November 24, 2020
Living with COVID-19 and type 2 diabetes risk: a perspective from Nepal
People living with or at risk of type 2 diabetes in Nepal, like in many other developing countries, have been greatly impacted by COVID-19.
By Sanju Gautam
COVID-19 has posed an unprecedented threat to global health, affecting over 55 million people across the world and causing more than 1.3 million deaths. Like many developing countries, Nepal has been greatly affected. As of 11 November, there were close to 200,000 confirmed cases and more than 1100 deaths in the country and the total number continues to increase dramatically. The impact of COVID-19 is exacerbated by the growing prevalence of health risk factors such as chronic conditions and their associated complications and malnutrition; and systemic factors such as access to medication, care and treatment. Research has shown that people at high risk of type 2 diabetes (ie. diagnosed with impaired glucose tolerance, IGT, also known as pre-diabetes) are more likely to experience poor treatment outcomes. However, a large number of people at high risk who have been infected with the virus have made a healthy recovery. Prof. Krishna Gopal Adhikari, Vice-Principle of the Nepal Model School, is one of them. Diagnosed with IGT in 2019, he shares his experience of infection and recovery from COVID-19.
I live with my wife and two daughters in a rented house in Kathmandu. After the government enforced lockdown measures in March, we restricted our movement and worked from home until August. When the government began to ease the restrictions, I went back to school to interact with parents and students, facilitate the enrollment process and discuss online classes. I also went outside to buy groceries and other daily necessities. I always took the recommended safety measures, wearing a mask and gloves, washing my hands, using hand sanitizers and maintaining social distance. After a few days, I started having a dry cough for a few hours in the morning. I dismissed this as just being a sign of the flu. However, the symptoms got worse and I ended up with a high fever. I realised that I might have COVID-19 and went to get tested at the nearest governmental hospital. After two days, I received a text message and phone call confirming that I had been infected with the virus. My family members also tested positive a few days later.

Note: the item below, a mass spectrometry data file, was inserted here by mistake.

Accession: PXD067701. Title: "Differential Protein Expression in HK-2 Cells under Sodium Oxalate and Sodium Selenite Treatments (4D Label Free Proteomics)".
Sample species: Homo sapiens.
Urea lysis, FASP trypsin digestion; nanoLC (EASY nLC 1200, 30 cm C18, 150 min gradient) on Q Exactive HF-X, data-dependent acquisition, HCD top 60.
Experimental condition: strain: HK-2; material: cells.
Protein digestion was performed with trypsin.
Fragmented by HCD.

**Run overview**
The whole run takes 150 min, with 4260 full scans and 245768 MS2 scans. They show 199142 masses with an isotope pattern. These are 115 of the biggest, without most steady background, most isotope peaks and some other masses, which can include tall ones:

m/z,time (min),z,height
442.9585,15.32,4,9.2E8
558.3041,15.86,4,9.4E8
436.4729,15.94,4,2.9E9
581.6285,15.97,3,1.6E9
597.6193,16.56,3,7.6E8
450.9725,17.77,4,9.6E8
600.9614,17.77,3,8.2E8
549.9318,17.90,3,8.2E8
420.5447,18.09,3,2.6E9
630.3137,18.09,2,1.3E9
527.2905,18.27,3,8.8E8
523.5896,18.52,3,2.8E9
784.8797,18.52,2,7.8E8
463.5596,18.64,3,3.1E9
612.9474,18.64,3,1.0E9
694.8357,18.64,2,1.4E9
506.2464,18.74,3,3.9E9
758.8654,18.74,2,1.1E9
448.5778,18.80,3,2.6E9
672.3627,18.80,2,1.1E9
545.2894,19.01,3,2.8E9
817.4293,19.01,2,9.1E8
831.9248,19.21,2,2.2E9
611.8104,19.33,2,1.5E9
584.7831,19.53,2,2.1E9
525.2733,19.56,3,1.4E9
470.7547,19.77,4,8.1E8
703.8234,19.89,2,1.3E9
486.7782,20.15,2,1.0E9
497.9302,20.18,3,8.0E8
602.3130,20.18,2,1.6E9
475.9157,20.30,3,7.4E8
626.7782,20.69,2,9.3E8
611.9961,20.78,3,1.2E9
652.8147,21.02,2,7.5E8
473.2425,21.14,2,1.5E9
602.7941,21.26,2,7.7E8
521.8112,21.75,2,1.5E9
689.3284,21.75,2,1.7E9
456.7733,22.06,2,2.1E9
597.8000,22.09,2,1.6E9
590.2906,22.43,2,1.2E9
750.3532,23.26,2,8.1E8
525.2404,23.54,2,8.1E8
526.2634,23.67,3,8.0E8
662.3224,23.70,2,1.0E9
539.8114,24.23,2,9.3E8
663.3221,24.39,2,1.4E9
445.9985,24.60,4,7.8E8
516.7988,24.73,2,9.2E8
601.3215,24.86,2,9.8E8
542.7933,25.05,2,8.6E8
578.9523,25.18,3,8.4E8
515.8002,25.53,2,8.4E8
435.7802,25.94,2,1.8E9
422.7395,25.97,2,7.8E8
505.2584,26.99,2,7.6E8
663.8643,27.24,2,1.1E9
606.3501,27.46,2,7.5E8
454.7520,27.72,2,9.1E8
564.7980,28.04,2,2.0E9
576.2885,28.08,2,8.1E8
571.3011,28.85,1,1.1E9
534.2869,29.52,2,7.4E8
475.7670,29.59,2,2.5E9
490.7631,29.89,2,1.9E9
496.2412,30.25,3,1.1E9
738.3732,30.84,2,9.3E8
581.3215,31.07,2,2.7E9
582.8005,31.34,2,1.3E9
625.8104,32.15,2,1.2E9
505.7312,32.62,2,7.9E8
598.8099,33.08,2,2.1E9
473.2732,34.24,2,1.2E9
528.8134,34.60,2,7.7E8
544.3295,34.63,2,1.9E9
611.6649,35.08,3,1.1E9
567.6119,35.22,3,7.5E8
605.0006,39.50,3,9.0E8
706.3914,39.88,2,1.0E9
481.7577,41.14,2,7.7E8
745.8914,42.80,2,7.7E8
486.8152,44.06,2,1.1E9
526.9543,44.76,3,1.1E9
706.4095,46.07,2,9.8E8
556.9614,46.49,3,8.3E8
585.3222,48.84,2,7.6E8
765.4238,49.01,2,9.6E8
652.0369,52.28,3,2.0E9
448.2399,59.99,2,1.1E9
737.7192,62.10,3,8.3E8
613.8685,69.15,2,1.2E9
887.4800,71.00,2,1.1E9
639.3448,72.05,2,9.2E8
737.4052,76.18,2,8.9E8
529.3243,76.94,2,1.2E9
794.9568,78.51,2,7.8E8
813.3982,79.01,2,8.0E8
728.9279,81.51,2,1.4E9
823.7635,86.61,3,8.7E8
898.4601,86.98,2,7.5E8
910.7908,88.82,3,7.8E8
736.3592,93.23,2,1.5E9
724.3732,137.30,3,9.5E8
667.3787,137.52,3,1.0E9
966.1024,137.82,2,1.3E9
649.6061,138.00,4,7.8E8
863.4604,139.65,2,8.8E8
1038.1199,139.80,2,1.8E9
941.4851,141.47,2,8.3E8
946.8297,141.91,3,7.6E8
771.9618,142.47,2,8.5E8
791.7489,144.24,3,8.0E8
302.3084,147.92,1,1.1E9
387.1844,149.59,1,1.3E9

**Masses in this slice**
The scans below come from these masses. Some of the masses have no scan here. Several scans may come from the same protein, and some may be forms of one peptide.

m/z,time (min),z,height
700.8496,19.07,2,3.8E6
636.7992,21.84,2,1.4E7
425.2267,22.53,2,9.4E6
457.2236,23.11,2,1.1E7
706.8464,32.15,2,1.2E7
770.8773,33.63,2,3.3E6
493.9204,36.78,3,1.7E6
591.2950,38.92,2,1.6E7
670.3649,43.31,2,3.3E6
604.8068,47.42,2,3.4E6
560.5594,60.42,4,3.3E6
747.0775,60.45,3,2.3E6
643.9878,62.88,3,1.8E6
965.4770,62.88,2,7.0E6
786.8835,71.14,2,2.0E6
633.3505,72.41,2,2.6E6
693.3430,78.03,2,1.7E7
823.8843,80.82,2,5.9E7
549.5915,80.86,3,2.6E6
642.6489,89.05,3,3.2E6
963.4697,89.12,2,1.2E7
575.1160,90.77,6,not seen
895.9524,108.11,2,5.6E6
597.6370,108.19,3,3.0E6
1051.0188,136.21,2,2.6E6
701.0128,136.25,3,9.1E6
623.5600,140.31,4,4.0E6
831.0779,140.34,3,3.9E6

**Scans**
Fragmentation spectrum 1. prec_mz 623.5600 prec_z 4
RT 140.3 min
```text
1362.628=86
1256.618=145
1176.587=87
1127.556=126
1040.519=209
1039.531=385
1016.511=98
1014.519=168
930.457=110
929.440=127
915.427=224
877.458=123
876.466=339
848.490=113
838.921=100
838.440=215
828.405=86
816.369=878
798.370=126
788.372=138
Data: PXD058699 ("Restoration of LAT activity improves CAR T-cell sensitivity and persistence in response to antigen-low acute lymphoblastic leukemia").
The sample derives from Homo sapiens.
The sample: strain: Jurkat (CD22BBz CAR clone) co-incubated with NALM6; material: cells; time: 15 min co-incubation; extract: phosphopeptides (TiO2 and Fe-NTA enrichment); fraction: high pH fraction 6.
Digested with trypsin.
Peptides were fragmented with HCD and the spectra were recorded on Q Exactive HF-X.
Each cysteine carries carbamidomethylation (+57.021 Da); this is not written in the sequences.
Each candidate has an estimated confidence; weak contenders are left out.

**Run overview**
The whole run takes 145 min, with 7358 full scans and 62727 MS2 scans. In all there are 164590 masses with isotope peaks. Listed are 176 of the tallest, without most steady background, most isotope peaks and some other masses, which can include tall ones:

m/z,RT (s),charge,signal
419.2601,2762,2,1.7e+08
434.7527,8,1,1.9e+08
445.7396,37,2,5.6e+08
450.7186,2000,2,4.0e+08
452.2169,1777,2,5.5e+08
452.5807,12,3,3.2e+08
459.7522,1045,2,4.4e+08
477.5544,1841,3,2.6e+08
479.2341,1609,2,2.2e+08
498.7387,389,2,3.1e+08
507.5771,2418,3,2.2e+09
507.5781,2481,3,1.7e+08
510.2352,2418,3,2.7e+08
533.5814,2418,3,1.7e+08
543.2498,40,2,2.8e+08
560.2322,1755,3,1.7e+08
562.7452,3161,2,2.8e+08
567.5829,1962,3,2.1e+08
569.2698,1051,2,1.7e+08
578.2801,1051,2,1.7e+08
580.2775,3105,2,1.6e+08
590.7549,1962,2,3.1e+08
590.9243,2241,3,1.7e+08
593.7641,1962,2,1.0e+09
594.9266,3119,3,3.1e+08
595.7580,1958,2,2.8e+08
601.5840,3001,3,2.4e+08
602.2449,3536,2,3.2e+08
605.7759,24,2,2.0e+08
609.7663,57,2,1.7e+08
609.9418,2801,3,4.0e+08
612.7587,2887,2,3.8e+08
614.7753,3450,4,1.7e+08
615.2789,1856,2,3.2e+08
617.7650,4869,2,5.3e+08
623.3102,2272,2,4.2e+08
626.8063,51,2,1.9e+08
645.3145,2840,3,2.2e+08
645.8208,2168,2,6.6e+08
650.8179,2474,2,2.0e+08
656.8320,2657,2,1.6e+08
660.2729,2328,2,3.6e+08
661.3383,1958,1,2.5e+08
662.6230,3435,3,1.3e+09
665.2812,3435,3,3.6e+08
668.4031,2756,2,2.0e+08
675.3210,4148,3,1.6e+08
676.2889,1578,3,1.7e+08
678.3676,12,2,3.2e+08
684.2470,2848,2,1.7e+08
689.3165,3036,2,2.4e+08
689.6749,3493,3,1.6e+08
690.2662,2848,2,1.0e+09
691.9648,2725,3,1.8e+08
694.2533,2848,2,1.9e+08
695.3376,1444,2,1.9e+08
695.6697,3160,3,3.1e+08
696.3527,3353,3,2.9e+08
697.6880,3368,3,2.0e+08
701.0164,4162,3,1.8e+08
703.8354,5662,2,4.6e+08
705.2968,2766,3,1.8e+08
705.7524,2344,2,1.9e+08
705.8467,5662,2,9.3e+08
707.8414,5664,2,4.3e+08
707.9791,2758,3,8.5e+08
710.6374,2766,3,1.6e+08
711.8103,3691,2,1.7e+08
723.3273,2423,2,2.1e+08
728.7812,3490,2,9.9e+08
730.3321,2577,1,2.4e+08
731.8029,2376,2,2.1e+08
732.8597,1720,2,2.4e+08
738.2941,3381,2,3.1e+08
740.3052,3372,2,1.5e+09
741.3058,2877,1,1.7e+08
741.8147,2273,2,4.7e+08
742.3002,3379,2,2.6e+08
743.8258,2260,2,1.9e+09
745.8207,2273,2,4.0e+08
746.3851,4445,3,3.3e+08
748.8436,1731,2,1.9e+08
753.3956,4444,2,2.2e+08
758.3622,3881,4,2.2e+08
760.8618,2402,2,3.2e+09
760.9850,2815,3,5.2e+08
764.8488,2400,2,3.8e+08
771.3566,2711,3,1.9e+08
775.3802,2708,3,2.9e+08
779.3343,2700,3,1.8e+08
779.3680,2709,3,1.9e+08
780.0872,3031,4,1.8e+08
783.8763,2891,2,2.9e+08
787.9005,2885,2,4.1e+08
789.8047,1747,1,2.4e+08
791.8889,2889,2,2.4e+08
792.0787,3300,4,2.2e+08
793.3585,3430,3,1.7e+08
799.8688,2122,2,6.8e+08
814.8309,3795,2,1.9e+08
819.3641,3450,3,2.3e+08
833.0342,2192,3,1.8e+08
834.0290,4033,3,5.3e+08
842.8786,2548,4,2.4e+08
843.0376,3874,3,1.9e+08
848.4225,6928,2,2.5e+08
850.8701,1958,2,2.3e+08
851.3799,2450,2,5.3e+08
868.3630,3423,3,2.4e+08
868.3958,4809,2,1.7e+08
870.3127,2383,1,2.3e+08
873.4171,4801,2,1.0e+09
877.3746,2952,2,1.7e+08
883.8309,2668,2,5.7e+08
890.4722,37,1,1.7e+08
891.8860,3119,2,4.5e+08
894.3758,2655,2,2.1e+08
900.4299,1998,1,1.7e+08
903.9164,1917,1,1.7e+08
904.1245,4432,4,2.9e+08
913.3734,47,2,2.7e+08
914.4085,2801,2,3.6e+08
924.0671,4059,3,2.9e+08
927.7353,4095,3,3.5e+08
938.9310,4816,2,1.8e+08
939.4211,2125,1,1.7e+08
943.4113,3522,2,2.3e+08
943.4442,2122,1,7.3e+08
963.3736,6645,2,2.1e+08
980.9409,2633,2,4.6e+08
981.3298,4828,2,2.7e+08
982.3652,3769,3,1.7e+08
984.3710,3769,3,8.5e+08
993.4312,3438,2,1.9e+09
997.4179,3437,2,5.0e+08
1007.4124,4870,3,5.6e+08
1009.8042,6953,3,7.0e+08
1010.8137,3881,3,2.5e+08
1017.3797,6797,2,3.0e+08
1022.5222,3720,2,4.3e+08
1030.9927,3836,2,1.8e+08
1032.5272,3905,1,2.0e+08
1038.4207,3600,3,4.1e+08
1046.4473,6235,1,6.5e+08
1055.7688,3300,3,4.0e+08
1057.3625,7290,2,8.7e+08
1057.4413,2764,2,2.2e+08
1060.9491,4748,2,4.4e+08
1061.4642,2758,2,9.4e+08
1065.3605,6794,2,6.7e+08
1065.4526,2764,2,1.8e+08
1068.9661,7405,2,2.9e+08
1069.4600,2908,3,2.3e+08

I lived with the virus for 16 days. Initial symptoms included dry cough, fever, headache, weakness, diarrhea and loss of taste and smell. Towards the end, my symptoms were limited to weakness and loss of smell. Since I felt weak, I exercised less and also ate more foods with a high glycaemic index. This made me experience symptoms of high blood glucose such as frequent urination and excessive thirst and reduced my energy levels even further. Being confined at home meant that I was not able to do any clinical examinations. Throughout the period I had the virus, I regularly consumed medicinal herbs which I believe helped my recovery.
COVID-19 helped me realise the importance of finding time for myself and my family.
The assistance I received from the Tokha municipality and hospital exceeded all my expectations. They reacted quickly to deal with my infection and initiate contact tracing and also provided valuable psychological support and guidance to help me manage the symptoms of the virus. I did not however receive extra information and advice to help manage my blood glucose levels. It would have been beneficial to have had received this as part of counselling and follow-up calls.
I was optimistic that I would recover soon and so my greatest concern was the recovery of my wife and children. I was afraid that in case of emergency they would not be able to access hospital care as there was a scarcity of beds in the city. Happily, they recovered earlier than me, perhaps as a result of their stronger immunity or the absence of underlying conditions.
In general, COVID-19 helped me realise the importance of finding time for myself and my family. On a daily basis, the pandemic prevented me from doing regular outdoor activities and made buying necessities more difficult, also due to higher prices and shortages of supplies. Having to self-isolate for two weeks also made me feel bored. To counter this, I spent a lot of time planning activities for my school, reading and getting in touch with colleagues and close relatives to facilitate contact tracing. I also used the time to inform my friends, families and colleagues about the symptoms of the virus and how to manage and prevent it.
Sanju Gautam recently graduated with a Master’s degree in Public Health from the University of Southern Denmark. She is currently following an internship in the Epidemiology Department of the International Diabetes Federation and working as Public Health Officer in Tokha Municipality, Kathmandu.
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